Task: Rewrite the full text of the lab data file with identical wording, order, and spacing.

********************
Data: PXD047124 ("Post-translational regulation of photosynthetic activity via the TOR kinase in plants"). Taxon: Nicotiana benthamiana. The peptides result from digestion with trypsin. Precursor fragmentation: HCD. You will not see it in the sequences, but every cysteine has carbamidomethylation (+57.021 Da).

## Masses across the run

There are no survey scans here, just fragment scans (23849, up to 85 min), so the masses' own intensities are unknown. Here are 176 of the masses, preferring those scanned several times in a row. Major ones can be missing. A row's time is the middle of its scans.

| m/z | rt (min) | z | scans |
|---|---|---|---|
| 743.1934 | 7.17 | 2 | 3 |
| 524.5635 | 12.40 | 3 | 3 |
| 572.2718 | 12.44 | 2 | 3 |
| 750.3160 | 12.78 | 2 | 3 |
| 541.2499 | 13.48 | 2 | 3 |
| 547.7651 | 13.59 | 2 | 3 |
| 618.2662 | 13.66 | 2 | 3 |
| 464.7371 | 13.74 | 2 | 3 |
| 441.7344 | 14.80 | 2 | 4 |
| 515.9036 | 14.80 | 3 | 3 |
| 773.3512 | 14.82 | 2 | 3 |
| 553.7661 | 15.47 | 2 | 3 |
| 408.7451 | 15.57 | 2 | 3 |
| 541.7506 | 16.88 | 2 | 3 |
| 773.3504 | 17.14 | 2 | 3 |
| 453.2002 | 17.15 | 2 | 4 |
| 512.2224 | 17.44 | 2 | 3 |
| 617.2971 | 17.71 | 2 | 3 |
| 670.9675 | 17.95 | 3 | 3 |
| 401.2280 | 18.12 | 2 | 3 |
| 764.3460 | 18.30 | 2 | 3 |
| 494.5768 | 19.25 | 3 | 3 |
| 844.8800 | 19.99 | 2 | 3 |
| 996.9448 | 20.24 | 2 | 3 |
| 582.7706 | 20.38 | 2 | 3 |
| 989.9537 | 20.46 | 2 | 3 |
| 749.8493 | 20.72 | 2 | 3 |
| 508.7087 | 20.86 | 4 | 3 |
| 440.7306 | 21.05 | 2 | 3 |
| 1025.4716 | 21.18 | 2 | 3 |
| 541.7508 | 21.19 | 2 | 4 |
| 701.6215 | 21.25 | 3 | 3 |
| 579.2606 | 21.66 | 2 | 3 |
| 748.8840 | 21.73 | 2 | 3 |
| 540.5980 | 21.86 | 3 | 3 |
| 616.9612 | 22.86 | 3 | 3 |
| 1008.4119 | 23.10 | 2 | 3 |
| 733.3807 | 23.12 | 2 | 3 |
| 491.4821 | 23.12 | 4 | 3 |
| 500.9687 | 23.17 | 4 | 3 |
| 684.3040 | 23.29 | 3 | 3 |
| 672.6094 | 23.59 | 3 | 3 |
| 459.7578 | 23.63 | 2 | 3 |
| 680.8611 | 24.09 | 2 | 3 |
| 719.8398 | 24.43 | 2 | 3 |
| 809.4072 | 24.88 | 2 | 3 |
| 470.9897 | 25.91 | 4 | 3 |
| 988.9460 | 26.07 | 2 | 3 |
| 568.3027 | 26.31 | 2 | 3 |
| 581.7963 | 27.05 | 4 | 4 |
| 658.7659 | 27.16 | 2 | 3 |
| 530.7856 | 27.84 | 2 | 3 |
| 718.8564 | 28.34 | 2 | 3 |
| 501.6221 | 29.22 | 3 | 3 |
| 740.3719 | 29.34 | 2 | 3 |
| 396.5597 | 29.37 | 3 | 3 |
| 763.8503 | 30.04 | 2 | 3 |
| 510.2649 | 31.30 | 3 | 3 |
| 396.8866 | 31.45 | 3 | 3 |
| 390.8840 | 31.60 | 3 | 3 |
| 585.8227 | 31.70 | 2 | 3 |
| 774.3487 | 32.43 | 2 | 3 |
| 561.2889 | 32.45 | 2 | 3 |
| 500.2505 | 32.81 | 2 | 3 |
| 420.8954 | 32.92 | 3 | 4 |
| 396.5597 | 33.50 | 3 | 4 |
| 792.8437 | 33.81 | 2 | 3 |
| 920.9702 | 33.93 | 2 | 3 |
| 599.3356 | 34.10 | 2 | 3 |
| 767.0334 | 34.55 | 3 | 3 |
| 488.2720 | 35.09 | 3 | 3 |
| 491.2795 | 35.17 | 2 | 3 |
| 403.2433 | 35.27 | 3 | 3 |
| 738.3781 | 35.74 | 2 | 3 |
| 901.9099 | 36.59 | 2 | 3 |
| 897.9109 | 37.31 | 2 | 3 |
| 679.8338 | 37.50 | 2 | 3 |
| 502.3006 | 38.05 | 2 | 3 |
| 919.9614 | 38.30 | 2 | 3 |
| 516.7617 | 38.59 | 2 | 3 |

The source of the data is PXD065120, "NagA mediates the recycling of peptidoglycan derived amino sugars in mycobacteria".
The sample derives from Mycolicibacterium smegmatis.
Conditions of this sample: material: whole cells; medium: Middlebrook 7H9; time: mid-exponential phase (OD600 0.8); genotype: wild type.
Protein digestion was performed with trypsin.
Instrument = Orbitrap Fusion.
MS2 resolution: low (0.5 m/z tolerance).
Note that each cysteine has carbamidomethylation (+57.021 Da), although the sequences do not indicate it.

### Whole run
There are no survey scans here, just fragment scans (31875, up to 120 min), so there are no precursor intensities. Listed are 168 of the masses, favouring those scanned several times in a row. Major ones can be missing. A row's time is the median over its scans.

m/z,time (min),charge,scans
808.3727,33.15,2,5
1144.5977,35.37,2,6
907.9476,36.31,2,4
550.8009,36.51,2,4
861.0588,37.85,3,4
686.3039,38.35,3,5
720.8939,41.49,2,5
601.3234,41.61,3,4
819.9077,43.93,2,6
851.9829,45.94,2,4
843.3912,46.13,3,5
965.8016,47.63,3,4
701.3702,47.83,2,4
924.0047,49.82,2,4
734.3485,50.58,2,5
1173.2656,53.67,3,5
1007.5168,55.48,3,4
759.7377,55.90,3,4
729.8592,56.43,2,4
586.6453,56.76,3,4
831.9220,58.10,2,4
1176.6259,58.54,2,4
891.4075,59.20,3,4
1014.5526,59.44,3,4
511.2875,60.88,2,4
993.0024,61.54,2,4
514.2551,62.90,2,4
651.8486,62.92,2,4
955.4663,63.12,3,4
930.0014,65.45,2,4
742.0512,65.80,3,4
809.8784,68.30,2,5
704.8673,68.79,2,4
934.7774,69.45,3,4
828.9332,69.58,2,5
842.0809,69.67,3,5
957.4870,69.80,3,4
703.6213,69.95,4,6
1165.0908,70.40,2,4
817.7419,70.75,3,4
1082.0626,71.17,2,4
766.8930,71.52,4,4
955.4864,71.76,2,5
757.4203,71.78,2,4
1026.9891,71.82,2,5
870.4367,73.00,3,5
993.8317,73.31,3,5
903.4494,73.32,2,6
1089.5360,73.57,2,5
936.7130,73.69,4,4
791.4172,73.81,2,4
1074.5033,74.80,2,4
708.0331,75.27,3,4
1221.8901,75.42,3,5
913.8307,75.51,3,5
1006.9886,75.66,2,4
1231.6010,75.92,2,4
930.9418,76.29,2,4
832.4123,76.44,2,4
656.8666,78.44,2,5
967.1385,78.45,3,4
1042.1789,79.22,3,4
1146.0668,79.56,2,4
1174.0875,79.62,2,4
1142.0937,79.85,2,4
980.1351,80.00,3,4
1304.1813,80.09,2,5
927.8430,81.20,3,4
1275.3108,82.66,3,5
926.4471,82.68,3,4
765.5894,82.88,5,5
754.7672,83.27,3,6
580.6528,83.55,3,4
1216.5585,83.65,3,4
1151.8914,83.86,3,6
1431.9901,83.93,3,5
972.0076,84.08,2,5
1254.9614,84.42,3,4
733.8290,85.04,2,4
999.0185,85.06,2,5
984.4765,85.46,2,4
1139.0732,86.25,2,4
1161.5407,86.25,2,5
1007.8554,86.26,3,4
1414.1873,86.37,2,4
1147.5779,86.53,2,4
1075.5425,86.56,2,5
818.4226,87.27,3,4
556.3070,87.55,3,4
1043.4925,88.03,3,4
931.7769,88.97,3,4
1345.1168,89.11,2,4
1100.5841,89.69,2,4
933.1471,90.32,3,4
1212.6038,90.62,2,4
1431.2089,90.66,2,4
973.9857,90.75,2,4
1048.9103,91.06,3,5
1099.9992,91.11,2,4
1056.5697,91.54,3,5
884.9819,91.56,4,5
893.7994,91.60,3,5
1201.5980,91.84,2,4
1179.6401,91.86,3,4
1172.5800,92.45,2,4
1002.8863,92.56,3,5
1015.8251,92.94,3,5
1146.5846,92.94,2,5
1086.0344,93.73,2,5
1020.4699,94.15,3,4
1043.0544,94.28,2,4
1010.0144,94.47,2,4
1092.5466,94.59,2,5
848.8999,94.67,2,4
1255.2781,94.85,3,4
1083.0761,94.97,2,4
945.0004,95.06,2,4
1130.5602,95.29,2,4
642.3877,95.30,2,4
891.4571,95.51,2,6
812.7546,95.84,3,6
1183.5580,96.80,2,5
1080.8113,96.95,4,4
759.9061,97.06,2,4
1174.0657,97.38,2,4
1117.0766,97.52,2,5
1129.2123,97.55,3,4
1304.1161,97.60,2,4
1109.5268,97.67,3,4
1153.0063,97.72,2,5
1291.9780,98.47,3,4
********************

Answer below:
Data: PXD047124 ("Post-translational regulation of photosynthetic activity via the TOR kinase in plants"). Taxon: Nicotiana benthamiana. The peptides result from digestion with trypsin. Precursor fragmentation: HCD. You will not see it in the sequences, but every cysteine has carbamidomethylation (+57.021 Da).

## Masses across the run

There are no survey scans here, just fragment scans (23849, up to 85 min), so the masses' own intensities are unknown. Here are 176 of the masses, preferring those scanned several times in a row. Major ones can be missing. A row's time is the middle of its scans.

| m/z | rt (min) | z | scans |
|---|---|---|---|
| 743.1934 | 7.17 | 2 | 3 |
| 524.5635 | 12.40 | 3 | 3 |
| 572.2718 | 12.44 | 2 | 3 |
| 750.3160 | 12.78 | 2 | 3 |
| 541.2499 | 13.48 | 2 | 3 |
| 547.7651 | 13.59 | 2 | 3 |
| 618.2662 | 13.66 | 2 | 3 |
| 464.7371 | 13.74 | 2 | 3 |
| 441.7344 | 14.80 | 2 | 4 |
| 515.9036 | 14.80 | 3 | 3 |
| 773.3512 | 14.82 | 2 | 3 |
| 553.7661 | 15.47 | 2 | 3 |
| 408.7451 | 15.57 | 2 | 3 |
| 541.7506 | 16.88 | 2 | 3 |
| 773.3504 | 17.14 | 2 | 3 |
| 453.2002 | 17.15 | 2 | 4 |
| 512.2224 | 17.44 | 2 | 3 |
| 617.2971 | 17.71 | 2 | 3 |
| 670.9675 | 17.95 | 3 | 3 |
| 401.2280 | 18.12 | 2 | 3 |
| 764.3460 | 18.30 | 2 | 3 |
| 494.5768 | 19.25 | 3 | 3 |
| 844.8800 | 19.99 | 2 | 3 |
| 996.9448 | 20.24 | 2 | 3 |
| 582.7706 | 20.38 | 2 | 3 |
| 989.9537 | 20.46 | 2 | 3 |
| 749.8493 | 20.72 | 2 | 3 |
| 508.7087 | 20.86 | 4 | 3 |
| 440.7306 | 21.05 | 2 | 3 |
| 1025.4716 | 21.18 | 2 | 3 |
| 541.7508 | 21.19 | 2 | 4 |
| 701.6215 | 21.25 | 3 | 3 |
| 579.2606 | 21.66 | 2 | 3 |
| 748.8840 | 21.73 | 2 | 3 |
| 540.5980 | 21.86 | 3 | 3 |
| 616.9612 | 22.86 | 3 | 3 |
| 1008.4119 | 23.10 | 2 | 3 |
| 733.3807 | 23.12 | 2 | 3 |
| 491.4821 | 23.12 | 4 | 3 |
| 500.9687 | 23.17 | 4 | 3 |
| 684.3040 | 23.29 | 3 | 3 |
| 672.6094 | 23.59 | 3 | 3 |
| 459.7578 | 23.63 | 2 | 3 |
| 680.8611 | 24.09 | 2 | 3 |
| 719.8398 | 24.43 | 2 | 3 |
| 809.4072 | 24.88 | 2 | 3 |
| 470.9897 | 25.91 | 4 | 3 |
| 988.9460 | 26.07 | 2 | 3 |
| 568.3027 | 26.31 | 2 | 3 |
| 581.7963 | 27.05 | 4 | 4 |
| 658.7659 | 27.16 | 2 | 3 |
| 530.7856 | 27.84 | 2 | 3 |
| 718.8564 | 28.34 | 2 | 3 |
| 501.6221 | 29.22 | 3 | 3 |
| 740.3719 | 29.34 | 2 | 3 |
| 396.5597 | 29.37 | 3 | 3 |
| 763.8503 | 30.04 | 2 | 3 |
| 510.2649 | 31.30 | 3 | 3 |
| 396.8866 | 31.45 | 3 | 3 |
| 390.8840 | 31.60 | 3 | 3 |
| 585.8227 | 31.70 | 2 | 3 |
| 774.3487 | 32.43 | 2 | 3 |
| 561.2889 | 32.45 | 2 | 3 |
| 500.2505 | 32.81 | 2 | 3 |
| 420.8954 | 32.92 | 3 | 4 |
| 396.5597 | 33.50 | 3 | 4 |
| 792.8437 | 33.81 | 2 | 3 |
| 920.9702 | 33.93 | 2 | 3 |
| 599.3356 | 34.10 | 2 | 3 |
| 767.0334 | 34.55 | 3 | 3 |
| 488.2720 | 35.09 | 3 | 3 |
| 491.2795 | 35.17 | 2 | 3 |
| 403.2433 | 35.27 | 3 | 3 |
| 738.3781 | 35.74 | 2 | 3 |
| 901.9099 | 36.59 | 2 | 3 |
| 897.9109 | 37.31 | 2 | 3 |
| 679.8338 | 37.50 | 2 | 3 |
| 502.3006 | 38.05 | 2 | 3 |
| 919.9614 | 38.30 | 2 | 3 |
| 516.7617 | 38.59 | 2 | 3 |

The source of the data is PXD065120, "NagA mediates the recycling of peptidoglycan derived amino sugars in mycobacteria".
The sample derives from Mycolicibacterium smegmatis.
Conditions of this sample: material: whole cells; medium: Middlebrook 7H9; time: mid-exponential phase (OD600 0.8); genotype: wild type.
Protein digestion was performed with trypsin.
Instrument = Orbitrap Fusion.
MS2 resolution: low (0.5 m/z tolerance).
Note that each cysteine has carbamidomethylation (+57.021 Da), although the sequences do not indicate it.

### Whole run
There are no survey scans here, just fragment scans (31875, up to 120 min), so there are no precursor intensities. Listed are 168 of the masses, favouring those scanned several times in a row. Major ones can be missing. A row's time is the median over its scans.

m/z,time (min),charge,scans
808.3727,33.15,2,5
1144.5977,35.37,2,6
907.9476,36.31,2,4
550.8009,36.51,2,4
861.0588,37.85,3,4
686.3039,38.35,3,5
720.8939,41.49,2,5
601.3234,41.61,3,4
819.9077,43.93,2,6
851.9829,45.94,2,4
843.3912,46.13,3,5
965.8016,47.63,3,4
701.3702,47.83,2,4
924.0047,49.82,2,4
734.3485,50.58,2,5
1173.2656,53.67,3,5
1007.5168,55.48,3,4
759.7377,55.90,3,4
729.8592,56.43,2,4
586.6453,56.76,3,4
831.9220,58.10,2,4
1176.6259,58.54,2,4
891.4075,59.20,3,4
1014.5526,59.44,3,4
511.2875,60.88,2,4
993.0024,61.54,2,4
514.2551,62.90,2,4
651.8486,62.92,2,4
955.4663,63.12,3,4
930.0014,65.45,2,4
742.0512,65.80,3,4
809.8784,68.30,2,5
704.8673,68.79,2,4
934.7774,69.45,3,4
828.9332,69.58,2,5
842.0809,69.67,3,5
957.4870,69.80,3,4
703.6213,69.95,4,6
1165.0908,70.40,2,4
817.7419,70.75,3,4
1082.0626,71.17,2,4
766.8930,71.52,4,4
955.4864,71.76,2,5
757.4203,71.78,2,4
1026.9891,71.82,2,5
870.4367,73.00,3,5
993.8317,73.31,3,5
903.4494,73.32,2,6
1089.5360,73.57,2,5
936.7130,73.69,4,4
791.4172,73.81,2,4
1074.5033,74.80,2,4
708.0331,75.27,3,4
1221.8901,75.42,3,5
913.8307,75.51,3,5
1006.9886,75.66,2,4
1231.6010,75.92,2,4
930.9418,76.29,2,4
832.4123,76.44,2,4
656.8666,78.44,2,5
967.1385,78.45,3,4
1042.1789,79.22,3,4
1146.0668,79.56,2,4
1174.0875,79.62,2,4
1142.0937,79.85,2,4
980.1351,80.00,3,4
1304.1813,80.09,2,5
927.8430,81.20,3,4
1275.3108,82.66,3,5
926.4471,82.68,3,4
765.5894,82.88,5,5
754.7672,83.27,3,6
580.6528,83.55,3,4
1216.5585,83.65,3,4
1151.8914,83.86,3,6
1431.9901,83.93,3,5
972.0076,84.08,2,5
1254.9614,84.42,3,4
733.8290,85.04,2,4
999.0185,85.06,2,5
984.4765,85.46,2,4
1139.0732,86.25,2,4
1161.5407,86.25,2,5
1007.8554,86.26,3,4
1414.1873,86.37,2,4
1147.5779,86.53,2,4
1075.5425,86.56,2,5
818.4226,87.27,3,4
556.3070,87.55,3,4
1043.4925,88.03,3,4
931.7769,88.97,3,4
1345.1168,89.11,2,4
1100.5841,89.69,2,4
933.1471,90.32,3,4
1212.6038,90.62,2,4
1431.2089,90.66,2,4
973.9857,90.75,2,4
1048.9103,91.06,3,5
1099.9992,91.11,2,4
1056.5697,91.54,3,5
884.9819,91.56,4,5
893.7994,91.60,3,5
1201.5980,91.84,2,4
1179.6401,91.86,3,4
1172.5800,92.45,2,4
1002.8863,92.56,3,5
1015.8251,92.94,3,5
1146.5846,92.94,2,5
1086.0344,93.73,2,5
1020.4699,94.15,3,4
1043.0544,94.28,2,4
1010.0144,94.47,2,4
1092.5466,94.59,2,5
848.8999,94.67,2,4
1255.2781,94.85,3,4
1083.0761,94.97,2,4
945.0004,95.06,2,4
1130.5602,95.29,2,4
642.3877,95.30,2,4
891.4571,95.51,2,6
812.7546,95.84,3,6
1183.5580,96.80,2,5
1080.8113,96.95,4,4
759.9061,97.06,2,4
1174.0657,97.38,2,4
1117.0766,97.52,2,5
1129.2123,97.55,3,4
1304.1161,97.60,2,4
1109.5268,97.67,3,4
1153.0063,97.72,2,5
1291.9780,98.47,3,4